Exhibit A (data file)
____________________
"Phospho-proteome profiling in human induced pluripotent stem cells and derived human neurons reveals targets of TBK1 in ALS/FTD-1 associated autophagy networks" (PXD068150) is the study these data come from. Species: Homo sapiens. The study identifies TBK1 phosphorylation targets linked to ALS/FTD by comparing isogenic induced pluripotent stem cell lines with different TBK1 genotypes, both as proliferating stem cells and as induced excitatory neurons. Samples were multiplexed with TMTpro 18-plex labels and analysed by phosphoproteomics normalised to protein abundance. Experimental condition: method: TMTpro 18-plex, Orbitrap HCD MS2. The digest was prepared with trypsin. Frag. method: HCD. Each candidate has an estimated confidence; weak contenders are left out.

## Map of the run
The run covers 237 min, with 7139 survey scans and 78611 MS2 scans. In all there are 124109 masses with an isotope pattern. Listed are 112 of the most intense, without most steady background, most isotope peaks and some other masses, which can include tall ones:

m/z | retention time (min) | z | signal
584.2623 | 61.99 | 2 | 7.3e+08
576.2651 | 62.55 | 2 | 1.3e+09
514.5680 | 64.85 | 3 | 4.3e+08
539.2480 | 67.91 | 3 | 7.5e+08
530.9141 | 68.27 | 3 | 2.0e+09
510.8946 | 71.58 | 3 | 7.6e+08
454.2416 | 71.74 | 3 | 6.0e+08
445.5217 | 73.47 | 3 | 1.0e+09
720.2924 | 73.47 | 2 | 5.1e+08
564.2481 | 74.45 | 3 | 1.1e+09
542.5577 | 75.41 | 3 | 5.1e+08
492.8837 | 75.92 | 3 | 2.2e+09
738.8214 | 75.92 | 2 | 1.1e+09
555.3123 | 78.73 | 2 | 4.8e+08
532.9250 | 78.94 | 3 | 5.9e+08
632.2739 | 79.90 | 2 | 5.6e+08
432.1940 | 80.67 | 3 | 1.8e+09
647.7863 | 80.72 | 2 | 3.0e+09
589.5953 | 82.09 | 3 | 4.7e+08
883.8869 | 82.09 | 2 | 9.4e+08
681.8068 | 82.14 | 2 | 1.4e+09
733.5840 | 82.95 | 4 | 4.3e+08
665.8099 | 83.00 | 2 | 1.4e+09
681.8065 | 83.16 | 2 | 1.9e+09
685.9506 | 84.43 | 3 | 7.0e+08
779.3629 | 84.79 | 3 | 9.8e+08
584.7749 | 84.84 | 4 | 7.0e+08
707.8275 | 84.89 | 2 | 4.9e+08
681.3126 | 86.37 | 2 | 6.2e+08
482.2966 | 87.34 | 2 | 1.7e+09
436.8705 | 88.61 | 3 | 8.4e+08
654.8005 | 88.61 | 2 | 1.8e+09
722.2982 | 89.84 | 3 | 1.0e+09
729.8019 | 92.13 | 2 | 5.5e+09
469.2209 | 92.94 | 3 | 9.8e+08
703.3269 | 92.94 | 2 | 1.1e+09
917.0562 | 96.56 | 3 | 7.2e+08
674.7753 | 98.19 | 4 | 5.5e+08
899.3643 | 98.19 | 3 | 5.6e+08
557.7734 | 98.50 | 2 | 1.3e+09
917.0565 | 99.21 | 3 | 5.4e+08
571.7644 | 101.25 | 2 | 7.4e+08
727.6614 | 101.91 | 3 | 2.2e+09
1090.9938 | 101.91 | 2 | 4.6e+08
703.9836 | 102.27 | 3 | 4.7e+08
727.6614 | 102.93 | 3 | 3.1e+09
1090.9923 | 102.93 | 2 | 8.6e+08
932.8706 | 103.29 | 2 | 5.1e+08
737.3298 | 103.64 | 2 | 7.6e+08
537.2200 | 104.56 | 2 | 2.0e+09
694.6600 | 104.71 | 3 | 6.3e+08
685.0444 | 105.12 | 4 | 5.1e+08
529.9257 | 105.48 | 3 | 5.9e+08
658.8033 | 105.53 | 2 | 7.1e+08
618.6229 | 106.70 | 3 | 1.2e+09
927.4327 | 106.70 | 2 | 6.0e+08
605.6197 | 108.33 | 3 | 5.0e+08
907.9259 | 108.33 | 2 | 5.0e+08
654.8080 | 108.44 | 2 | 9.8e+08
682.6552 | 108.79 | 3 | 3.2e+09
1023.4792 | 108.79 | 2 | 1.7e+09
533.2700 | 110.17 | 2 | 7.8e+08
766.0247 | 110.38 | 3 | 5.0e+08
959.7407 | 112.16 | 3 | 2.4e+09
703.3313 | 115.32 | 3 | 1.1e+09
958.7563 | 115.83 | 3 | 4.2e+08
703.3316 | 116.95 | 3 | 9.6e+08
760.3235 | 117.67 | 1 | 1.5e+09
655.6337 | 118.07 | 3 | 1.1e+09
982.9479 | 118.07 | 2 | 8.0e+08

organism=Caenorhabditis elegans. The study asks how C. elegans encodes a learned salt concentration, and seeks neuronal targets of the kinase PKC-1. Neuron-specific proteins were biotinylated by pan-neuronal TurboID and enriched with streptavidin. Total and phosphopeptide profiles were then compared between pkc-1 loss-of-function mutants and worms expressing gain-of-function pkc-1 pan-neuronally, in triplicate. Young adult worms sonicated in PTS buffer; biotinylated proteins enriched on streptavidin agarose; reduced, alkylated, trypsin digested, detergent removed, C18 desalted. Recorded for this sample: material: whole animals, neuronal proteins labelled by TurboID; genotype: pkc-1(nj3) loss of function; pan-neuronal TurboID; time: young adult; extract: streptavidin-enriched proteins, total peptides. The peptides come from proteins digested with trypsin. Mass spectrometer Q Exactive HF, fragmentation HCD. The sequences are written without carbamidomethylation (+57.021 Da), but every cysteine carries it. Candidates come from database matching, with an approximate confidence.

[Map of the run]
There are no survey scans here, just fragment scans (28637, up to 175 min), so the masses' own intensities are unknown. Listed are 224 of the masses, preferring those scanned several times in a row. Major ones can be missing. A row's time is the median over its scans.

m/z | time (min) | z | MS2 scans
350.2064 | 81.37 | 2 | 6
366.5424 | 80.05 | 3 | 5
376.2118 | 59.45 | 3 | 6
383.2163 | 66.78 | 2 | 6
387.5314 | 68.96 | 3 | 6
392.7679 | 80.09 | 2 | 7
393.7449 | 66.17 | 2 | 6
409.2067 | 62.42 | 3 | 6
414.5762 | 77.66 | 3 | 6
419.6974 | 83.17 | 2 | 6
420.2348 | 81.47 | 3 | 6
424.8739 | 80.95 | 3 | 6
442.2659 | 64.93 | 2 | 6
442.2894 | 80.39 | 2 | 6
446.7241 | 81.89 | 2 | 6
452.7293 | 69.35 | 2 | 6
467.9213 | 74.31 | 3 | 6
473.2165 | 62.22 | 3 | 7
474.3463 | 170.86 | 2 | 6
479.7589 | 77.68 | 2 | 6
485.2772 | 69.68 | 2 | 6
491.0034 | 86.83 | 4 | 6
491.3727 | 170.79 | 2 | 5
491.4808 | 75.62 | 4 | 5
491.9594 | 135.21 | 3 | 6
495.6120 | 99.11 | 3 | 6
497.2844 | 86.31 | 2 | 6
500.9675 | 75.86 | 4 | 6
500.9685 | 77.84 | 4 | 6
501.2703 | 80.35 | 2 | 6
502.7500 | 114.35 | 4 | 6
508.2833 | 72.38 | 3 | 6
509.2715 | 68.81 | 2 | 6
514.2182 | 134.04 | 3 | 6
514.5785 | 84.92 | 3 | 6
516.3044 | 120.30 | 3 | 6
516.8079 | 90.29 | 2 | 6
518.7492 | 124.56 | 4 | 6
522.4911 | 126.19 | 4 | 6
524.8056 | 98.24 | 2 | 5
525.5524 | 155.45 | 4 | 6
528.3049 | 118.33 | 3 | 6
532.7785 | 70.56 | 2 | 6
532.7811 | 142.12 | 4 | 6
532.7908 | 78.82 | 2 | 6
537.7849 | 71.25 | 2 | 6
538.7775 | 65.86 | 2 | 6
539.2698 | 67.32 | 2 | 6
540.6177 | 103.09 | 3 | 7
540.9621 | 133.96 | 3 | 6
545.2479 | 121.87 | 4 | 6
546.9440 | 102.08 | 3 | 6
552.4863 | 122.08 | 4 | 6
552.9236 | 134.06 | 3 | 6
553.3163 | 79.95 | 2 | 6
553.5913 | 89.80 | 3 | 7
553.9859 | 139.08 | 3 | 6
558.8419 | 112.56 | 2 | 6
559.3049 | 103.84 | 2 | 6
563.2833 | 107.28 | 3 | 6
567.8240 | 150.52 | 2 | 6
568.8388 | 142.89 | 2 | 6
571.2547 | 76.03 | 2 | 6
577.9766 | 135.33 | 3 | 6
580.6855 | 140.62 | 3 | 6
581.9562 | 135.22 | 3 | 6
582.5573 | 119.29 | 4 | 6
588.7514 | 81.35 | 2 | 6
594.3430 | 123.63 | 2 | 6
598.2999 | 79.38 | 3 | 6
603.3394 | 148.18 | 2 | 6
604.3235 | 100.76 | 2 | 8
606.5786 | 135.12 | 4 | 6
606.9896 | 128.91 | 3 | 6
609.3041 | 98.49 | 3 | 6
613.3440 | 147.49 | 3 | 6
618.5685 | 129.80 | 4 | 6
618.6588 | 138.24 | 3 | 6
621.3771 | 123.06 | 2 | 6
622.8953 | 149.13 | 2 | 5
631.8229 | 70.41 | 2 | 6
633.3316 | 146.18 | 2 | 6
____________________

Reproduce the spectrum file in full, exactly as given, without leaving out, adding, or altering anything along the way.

"Phospho-proteome profiling in human induced pluripotent stem cells and derived human neurons reveals targets of TBK1 in ALS/FTD-1 associated autophagy networks" (PXD068150) is the study these data come from. Species: Homo sapiens. The study identifies TBK1 phosphorylation targets linked to ALS/FTD by comparing isogenic induced pluripotent stem cell lines with different TBK1 genotypes, both as proliferating stem cells and as induced excitatory neurons. Samples were multiplexed with TMTpro 18-plex labels and analysed by phosphoproteomics normalised to protein abundance. Experimental condition: method: TMTpro 18-plex, Orbitrap HCD MS2. The digest was prepared with trypsin. Frag. method: HCD. Each candidate has an estimated confidence; weak contenders are left out.

## Map of the run
The run covers 237 min, with 7139 survey scans and 78611 MS2 scans. In all there are 124109 masses with an isotope pattern. Listed are 112 of the most intense, without most steady background, most isotope peaks and some other masses, which can include tall ones:

m/z | retention time (min) | z | signal
584.2623 | 61.99 | 2 | 7.3e+08
576.2651 | 62.55 | 2 | 1.3e+09
514.5680 | 64.85 | 3 | 4.3e+08
539.2480 | 67.91 | 3 | 7.5e+08
530.9141 | 68.27 | 3 | 2.0e+09
510.8946 | 71.58 | 3 | 7.6e+08
454.2416 | 71.74 | 3 | 6.0e+08
445.5217 | 73.47 | 3 | 1.0e+09
720.2924 | 73.47 | 2 | 5.1e+08
564.2481 | 74.45 | 3 | 1.1e+09
542.5577 | 75.41 | 3 | 5.1e+08
492.8837 | 75.92 | 3 | 2.2e+09
738.8214 | 75.92 | 2 | 1.1e+09
555.3123 | 78.73 | 2 | 4.8e+08
532.9250 | 78.94 | 3 | 5.9e+08
632.2739 | 79.90 | 2 | 5.6e+08
432.1940 | 80.67 | 3 | 1.8e+09
647.7863 | 80.72 | 2 | 3.0e+09
589.5953 | 82.09 | 3 | 4.7e+08
883.8869 | 82.09 | 2 | 9.4e+08
681.8068 | 82.14 | 2 | 1.4e+09
733.5840 | 82.95 | 4 | 4.3e+08
665.8099 | 83.00 | 2 | 1.4e+09
681.8065 | 83.16 | 2 | 1.9e+09
685.9506 | 84.43 | 3 | 7.0e+08
779.3629 | 84.79 | 3 | 9.8e+08
584.7749 | 84.84 | 4 | 7.0e+08
707.8275 | 84.89 | 2 | 4.9e+08
681.3126 | 86.37 | 2 | 6.2e+08
482.2966 | 87.34 | 2 | 1.7e+09
436.8705 | 88.61 | 3 | 8.4e+08
654.8005 | 88.61 | 2 | 1.8e+09
722.2982 | 89.84 | 3 | 1.0e+09
729.8019 | 92.13 | 2 | 5.5e+09
469.2209 | 92.94 | 3 | 9.8e+08
703.3269 | 92.94 | 2 | 1.1e+09
917.0562 | 96.56 | 3 | 7.2e+08
674.7753 | 98.19 | 4 | 5.5e+08
899.3643 | 98.19 | 3 | 5.6e+08
557.7734 | 98.50 | 2 | 1.3e+09
917.0565 | 99.21 | 3 | 5.4e+08
571.7644 | 101.25 | 2 | 7.4e+08
727.6614 | 101.91 | 3 | 2.2e+09
1090.9938 | 101.91 | 2 | 4.6e+08
703.9836 | 102.27 | 3 | 4.7e+08
727.6614 | 102.93 | 3 | 3.1e+09
1090.9923 | 102.93 | 2 | 8.6e+08
932.8706 | 103.29 | 2 | 5.1e+08
737.3298 | 103.64 | 2 | 7.6e+08
537.2200 | 104.56 | 2 | 2.0e+09
694.6600 | 104.71 | 3 | 6.3e+08
685.0444 | 105.12 | 4 | 5.1e+08
529.9257 | 105.48 | 3 | 5.9e+08
658.8033 | 105.53 | 2 | 7.1e+08
618.6229 | 106.70 | 3 | 1.2e+09
927.4327 | 106.70 | 2 | 6.0e+08
605.6197 | 108.33 | 3 | 5.0e+08
907.9259 | 108.33 | 2 | 5.0e+08
654.8080 | 108.44 | 2 | 9.8e+08
682.6552 | 108.79 | 3 | 3.2e+09
1023.4792 | 108.79 | 2 | 1.7e+09
533.2700 | 110.17 | 2 | 7.8e+08
766.0247 | 110.38 | 3 | 5.0e+08
959.7407 | 112.16 | 3 | 2.4e+09
703.3313 | 115.32 | 3 | 1.1e+09
958.7563 | 115.83 | 3 | 4.2e+08
703.3316 | 116.95 | 3 | 9.6e+08
760.3235 | 117.67 | 1 | 1.5e+09
655.6337 | 118.07 | 3 | 1.1e+09
982.9479 | 118.07 | 2 | 8.0e+08

organism=Caenorhabditis elegans. The study asks how C. elegans encodes a learned salt concentration, and seeks neuronal targets of the kinase PKC-1. Neuron-specific proteins were biotinylated by pan-neuronal TurboID and enriched with streptavidin. Total and phosphopeptide profiles were then compared between pkc-1 loss-of-function mutants and worms expressing gain-of-function pkc-1 pan-neuronally, in triplicate. Young adult worms sonicated in PTS buffer; biotinylated proteins enriched on streptavidin agarose; reduced, alkylated, trypsin digested, detergent removed, C18 desalted. Recorded for this sample: material: whole animals, neuronal proteins labelled by TurboID; genotype: pkc-1(nj3) loss of function; pan-neuronal TurboID; time: young adult; extract: streptavidin-enriched proteins, total peptides. The peptides come from proteins digested with trypsin. Mass spectrometer Q Exactive HF, fragmentation HCD. The sequences are written without carbamidomethylation (+57.021 Da), but every cysteine carries it. Candidates come from database matching, with an approximate confidence.

[Map of the run]
There are no survey scans here, just fragment scans (28637, up to 175 min), so the masses' own intensities are unknown. Listed are 224 of the masses, preferring those scanned several times in a row. Major ones can be missing. A row's time is the median over its scans.

m/z | time (min) | z | MS2 scans
350.2064 | 81.37 | 2 | 6
366.5424 | 80.05 | 3 | 5
376.2118 | 59.45 | 3 | 6
383.2163 | 66.78 | 2 | 6
387.5314 | 68.96 | 3 | 6
392.7679 | 80.09 | 2 | 7
393.7449 | 66.17 | 2 | 6
409.2067 | 62.42 | 3 | 6
414.5762 | 77.66 | 3 | 6
419.6974 | 83.17 | 2 | 6
420.2348 | 81.47 | 3 | 6
424.8739 | 80.95 | 3 | 6
442.2659 | 64.93 | 2 | 6
442.2894 | 80.39 | 2 | 6
446.7241 | 81.89 | 2 | 6
452.7293 | 69.35 | 2 | 6
467.9213 | 74.31 | 3 | 6
473.2165 | 62.22 | 3 | 7
474.3463 | 170.86 | 2 | 6
479.7589 | 77.68 | 2 | 6
485.2772 | 69.68 | 2 | 6
491.0034 | 86.83 | 4 | 6
491.3727 | 170.79 | 2 | 5
491.4808 | 75.62 | 4 | 5
491.9594 | 135.21 | 3 | 6
495.6120 | 99.11 | 3 | 6
497.2844 | 86.31 | 2 | 6
500.9675 | 75.86 | 4 | 6
500.9685 | 77.84 | 4 | 6
501.2703 | 80.35 | 2 | 6
502.7500 | 114.35 | 4 | 6
508.2833 | 72.38 | 3 | 6
509.2715 | 68.81 | 2 | 6
514.2182 | 134.04 | 3 | 6
514.5785 | 84.92 | 3 | 6
516.3044 | 120.30 | 3 | 6
516.8079 | 90.29 | 2 | 6
518.7492 | 124.56 | 4 | 6
522.4911 | 126.19 | 4 | 6
524.8056 | 98.24 | 2 | 5
525.5524 | 155.45 | 4 | 6
528.3049 | 118.33 | 3 | 6
532.7785 | 70.56 | 2 | 6
532.7811 | 142.12 | 4 | 6
532.7908 | 78.82 | 2 | 6
537.7849 | 71.25 | 2 | 6
538.7775 | 65.86 | 2 | 6
539.2698 | 67.32 | 2 | 6
540.6177 | 103.09 | 3 | 7
540.9621 | 133.96 | 3 | 6
545.2479 | 121.87 | 4 | 6
546.9440 | 102.08 | 3 | 6
552.4863 | 122.08 | 4 | 6
552.9236 | 134.06 | 3 | 6
553.3163 | 79.95 | 2 | 6
553.5913 | 89.80 | 3 | 7
553.9859 | 139.08 | 3 | 6
558.8419 | 112.56 | 2 | 6
559.3049 | 103.84 | 2 | 6
563.2833 | 107.28 | 3 | 6
567.8240 | 150.52 | 2 | 6
568.8388 | 142.89 | 2 | 6
571.2547 | 76.03 | 2 | 6
577.9766 | 135.33 | 3 | 6
580.6855 | 140.62 | 3 | 6
581.9562 | 135.22 | 3 | 6
582.5573 | 119.29 | 4 | 6
588.7514 | 81.35 | 2 | 6
594.3430 | 123.63 | 2 | 6
598.2999 | 79.38 | 3 | 6
603.3394 | 148.18 | 2 | 6
604.3235 | 100.76 | 2 | 8
606.5786 | 135.12 | 4 | 6
606.9896 | 128.91 | 3 | 6
609.3041 | 98.49 | 3 | 6
613.3440 | 147.49 | 3 | 6
618.5685 | 129.80 | 4 | 6
618.6588 | 138.24 | 3 | 6
621.3771 | 123.06 | 2 | 6
622.8953 | 149.13 | 2 | 5
631.8229 | 70.41 | 2 | 6
633.3316 | 146.18 | 2 | 6